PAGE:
When trees, shrubs, or perennials are dormant, they will tolerate standing water for several days without sustaining injury. Growing plants, however, can "drown" from standing water.
Silting presents the greatest threat to ornamentals during spring flooding. Silting occurs when rapidly moving water carries soil and dumps it into sluggish streams, where it is deposited on flooded land adjacent to waterways. Silt deposits may vary in depths up to several inches.
Trees and shrubs are usually not harmed by silt deposits. Silt damage results in crown and root disorders in iris, peonies and chrysanthemums and may cause damage or death. The degree of injury depends on how long water remains on the ground and the depth of silt deposited. To reduce silt injury to plants:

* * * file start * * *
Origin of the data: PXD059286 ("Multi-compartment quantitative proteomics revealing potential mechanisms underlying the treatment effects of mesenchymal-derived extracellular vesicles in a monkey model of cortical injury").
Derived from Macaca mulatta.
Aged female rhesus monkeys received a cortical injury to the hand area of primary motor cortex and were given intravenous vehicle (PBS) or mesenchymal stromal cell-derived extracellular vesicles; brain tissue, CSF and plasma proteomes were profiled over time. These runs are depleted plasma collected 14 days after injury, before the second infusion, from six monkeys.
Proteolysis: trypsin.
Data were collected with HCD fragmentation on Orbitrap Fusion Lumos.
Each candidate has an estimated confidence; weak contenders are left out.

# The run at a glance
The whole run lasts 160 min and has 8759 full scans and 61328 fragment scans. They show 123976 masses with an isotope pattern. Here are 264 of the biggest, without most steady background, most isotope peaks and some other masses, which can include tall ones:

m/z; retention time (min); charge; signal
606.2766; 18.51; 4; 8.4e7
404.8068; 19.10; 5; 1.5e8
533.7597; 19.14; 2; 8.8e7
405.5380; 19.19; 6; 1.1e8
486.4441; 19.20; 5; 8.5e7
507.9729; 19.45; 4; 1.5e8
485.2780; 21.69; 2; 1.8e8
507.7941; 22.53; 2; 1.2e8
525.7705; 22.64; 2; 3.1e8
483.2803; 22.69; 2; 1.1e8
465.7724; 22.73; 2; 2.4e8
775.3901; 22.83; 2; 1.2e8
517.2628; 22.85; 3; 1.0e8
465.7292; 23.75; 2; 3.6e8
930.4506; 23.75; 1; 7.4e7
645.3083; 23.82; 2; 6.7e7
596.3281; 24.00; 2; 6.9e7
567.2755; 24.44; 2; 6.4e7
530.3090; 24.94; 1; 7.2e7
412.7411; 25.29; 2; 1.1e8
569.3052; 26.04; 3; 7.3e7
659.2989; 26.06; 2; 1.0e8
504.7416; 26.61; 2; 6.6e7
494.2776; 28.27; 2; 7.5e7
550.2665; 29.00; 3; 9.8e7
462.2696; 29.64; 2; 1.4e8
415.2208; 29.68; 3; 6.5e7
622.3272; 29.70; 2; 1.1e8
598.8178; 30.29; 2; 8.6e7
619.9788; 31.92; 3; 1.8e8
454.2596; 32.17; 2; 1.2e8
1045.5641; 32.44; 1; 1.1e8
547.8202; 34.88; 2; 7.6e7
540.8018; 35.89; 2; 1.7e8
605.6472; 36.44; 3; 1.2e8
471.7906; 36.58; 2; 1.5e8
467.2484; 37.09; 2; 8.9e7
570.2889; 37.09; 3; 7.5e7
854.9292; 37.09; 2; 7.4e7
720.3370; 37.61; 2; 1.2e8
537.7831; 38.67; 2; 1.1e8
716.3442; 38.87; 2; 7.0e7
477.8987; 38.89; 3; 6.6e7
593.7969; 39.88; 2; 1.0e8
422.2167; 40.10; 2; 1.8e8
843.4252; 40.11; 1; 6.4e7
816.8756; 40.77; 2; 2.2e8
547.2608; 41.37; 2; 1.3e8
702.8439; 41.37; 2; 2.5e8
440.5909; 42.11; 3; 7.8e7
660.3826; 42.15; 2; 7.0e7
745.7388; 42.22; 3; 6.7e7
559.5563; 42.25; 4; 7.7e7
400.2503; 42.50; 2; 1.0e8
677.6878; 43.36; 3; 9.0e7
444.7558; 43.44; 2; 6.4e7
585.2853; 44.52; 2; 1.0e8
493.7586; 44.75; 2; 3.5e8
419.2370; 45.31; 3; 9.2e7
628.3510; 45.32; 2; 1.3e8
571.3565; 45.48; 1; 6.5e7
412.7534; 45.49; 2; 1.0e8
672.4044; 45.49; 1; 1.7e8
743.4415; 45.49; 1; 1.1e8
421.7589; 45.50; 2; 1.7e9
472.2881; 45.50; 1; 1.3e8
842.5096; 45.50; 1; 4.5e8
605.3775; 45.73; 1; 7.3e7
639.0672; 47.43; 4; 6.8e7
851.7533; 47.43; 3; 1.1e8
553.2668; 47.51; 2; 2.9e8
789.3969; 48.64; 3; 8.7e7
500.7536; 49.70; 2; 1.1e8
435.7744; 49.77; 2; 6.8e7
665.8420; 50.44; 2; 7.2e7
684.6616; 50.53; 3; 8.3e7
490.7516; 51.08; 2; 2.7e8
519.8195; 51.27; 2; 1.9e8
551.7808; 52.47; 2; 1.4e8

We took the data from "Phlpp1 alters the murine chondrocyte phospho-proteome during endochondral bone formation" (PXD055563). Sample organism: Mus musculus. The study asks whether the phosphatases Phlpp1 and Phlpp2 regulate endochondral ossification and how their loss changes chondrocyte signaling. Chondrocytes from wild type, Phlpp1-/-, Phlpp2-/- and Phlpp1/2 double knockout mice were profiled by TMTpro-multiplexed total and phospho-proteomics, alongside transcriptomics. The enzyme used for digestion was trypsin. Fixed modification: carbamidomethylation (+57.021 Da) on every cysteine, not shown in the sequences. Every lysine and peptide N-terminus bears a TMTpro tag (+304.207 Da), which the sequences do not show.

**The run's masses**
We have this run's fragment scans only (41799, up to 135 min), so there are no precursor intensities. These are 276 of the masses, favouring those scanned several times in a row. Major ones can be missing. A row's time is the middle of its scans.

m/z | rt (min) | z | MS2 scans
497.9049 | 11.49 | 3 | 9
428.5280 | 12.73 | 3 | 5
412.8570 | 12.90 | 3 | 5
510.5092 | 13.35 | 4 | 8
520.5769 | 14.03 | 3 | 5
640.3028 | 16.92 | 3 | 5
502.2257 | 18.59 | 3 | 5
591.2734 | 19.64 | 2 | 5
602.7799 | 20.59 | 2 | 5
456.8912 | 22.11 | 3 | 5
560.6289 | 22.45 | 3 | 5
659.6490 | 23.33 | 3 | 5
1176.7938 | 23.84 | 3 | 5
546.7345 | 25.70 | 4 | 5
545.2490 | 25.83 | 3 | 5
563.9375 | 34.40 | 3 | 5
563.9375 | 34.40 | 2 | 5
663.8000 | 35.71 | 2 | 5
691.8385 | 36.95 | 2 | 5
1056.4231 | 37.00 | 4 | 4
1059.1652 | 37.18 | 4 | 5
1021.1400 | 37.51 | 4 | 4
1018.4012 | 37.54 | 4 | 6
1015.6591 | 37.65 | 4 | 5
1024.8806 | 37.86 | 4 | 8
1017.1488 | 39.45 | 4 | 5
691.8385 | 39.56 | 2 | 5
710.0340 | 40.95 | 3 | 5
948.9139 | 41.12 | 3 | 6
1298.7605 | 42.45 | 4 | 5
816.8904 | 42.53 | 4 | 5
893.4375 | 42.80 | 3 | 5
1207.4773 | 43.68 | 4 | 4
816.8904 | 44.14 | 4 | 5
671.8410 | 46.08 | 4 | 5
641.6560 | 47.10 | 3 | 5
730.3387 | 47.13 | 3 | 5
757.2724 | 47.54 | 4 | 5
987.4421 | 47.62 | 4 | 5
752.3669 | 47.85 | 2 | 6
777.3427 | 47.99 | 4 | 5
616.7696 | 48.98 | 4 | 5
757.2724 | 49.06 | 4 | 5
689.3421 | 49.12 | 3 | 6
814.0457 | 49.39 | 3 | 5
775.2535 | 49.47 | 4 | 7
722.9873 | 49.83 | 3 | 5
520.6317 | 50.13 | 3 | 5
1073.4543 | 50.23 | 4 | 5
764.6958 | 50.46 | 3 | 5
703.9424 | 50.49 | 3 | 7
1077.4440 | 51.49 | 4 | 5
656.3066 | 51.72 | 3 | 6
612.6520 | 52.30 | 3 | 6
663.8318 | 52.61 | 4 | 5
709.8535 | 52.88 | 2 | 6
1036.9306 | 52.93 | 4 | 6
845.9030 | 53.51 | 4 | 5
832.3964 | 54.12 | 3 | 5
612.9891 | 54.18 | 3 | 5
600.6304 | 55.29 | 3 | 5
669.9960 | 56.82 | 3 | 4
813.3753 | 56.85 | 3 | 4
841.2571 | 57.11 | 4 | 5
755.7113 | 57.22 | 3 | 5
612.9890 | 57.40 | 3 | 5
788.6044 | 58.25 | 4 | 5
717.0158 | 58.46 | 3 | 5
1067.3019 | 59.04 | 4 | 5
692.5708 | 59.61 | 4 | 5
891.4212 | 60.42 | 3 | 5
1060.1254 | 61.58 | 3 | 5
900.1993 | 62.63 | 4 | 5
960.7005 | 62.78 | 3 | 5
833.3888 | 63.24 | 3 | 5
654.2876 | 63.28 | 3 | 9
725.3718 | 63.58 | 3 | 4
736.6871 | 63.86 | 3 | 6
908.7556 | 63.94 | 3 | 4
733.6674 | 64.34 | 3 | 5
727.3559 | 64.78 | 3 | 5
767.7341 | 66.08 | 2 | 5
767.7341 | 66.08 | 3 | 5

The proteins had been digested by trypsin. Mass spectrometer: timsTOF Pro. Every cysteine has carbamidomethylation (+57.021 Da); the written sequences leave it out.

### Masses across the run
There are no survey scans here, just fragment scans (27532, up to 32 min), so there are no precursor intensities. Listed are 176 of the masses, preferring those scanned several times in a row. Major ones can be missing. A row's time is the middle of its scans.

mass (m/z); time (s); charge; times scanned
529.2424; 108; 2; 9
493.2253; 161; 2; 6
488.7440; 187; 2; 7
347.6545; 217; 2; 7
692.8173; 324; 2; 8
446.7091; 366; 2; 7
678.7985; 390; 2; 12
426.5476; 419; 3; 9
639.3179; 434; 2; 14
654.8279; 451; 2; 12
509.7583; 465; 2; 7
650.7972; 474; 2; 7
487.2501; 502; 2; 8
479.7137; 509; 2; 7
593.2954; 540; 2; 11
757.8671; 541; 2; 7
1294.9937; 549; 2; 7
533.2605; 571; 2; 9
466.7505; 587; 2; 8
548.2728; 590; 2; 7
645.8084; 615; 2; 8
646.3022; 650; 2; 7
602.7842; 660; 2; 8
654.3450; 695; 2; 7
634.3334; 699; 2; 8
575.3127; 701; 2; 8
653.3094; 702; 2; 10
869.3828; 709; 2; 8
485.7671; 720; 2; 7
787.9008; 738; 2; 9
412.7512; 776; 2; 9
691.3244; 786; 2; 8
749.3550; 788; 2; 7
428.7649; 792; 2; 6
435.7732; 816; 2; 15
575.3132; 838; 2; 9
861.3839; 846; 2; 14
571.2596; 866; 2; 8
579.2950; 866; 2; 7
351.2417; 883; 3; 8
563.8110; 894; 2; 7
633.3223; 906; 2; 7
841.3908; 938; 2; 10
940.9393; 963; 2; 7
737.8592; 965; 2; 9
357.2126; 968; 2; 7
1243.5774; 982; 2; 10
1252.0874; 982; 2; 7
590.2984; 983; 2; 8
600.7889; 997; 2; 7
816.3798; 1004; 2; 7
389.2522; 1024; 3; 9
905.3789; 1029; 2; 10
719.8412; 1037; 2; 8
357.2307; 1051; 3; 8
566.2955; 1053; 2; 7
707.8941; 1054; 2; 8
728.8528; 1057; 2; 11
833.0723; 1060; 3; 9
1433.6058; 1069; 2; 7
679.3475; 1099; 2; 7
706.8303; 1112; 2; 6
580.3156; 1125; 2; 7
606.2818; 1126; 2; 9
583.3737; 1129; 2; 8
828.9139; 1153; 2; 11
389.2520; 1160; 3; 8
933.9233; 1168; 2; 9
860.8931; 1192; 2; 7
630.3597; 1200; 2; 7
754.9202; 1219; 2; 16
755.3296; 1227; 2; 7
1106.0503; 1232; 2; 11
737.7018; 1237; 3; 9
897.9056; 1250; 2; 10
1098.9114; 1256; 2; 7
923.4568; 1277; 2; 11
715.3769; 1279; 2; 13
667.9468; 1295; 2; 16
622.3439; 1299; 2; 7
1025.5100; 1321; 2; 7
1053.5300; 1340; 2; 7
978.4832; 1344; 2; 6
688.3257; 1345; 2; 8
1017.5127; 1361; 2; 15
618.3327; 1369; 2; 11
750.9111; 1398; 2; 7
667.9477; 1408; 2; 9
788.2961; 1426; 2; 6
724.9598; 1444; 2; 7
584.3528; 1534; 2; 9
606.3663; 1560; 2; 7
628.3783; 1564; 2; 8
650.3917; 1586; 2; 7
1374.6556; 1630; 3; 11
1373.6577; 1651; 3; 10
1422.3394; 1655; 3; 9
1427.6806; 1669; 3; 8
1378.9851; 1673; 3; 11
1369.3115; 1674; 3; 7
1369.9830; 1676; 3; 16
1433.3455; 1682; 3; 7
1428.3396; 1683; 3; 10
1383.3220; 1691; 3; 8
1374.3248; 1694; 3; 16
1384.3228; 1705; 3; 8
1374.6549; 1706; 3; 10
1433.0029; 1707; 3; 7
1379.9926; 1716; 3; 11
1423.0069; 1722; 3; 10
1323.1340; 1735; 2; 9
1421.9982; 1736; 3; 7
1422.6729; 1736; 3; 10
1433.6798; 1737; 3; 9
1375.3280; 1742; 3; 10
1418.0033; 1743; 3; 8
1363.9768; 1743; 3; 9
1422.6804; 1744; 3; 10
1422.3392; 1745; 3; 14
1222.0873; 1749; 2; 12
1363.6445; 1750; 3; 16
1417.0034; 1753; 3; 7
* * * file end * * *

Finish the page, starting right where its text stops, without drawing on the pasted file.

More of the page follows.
- Wash silt from crowns of plants with a garden hose. If the plants are on well-drained soil, wash the silt away from the plants. On evergreens, a mild detergent will aid in removing silt.
- Wait until the silt dries, then rake the excess soil away from the plants. A small amount of silt can be raked into grass without any harm.
If much soil has eroded, replace it with good topsoil around the base of plants. Its depth should equal original soil depth. To prevent runoff, apply new mulch to topsoil. Fertilize as recommended.
If excess soil has been deposited around the base of plants, causing a change in grade, remove excess soil so that the level is as close to the original grade as possible.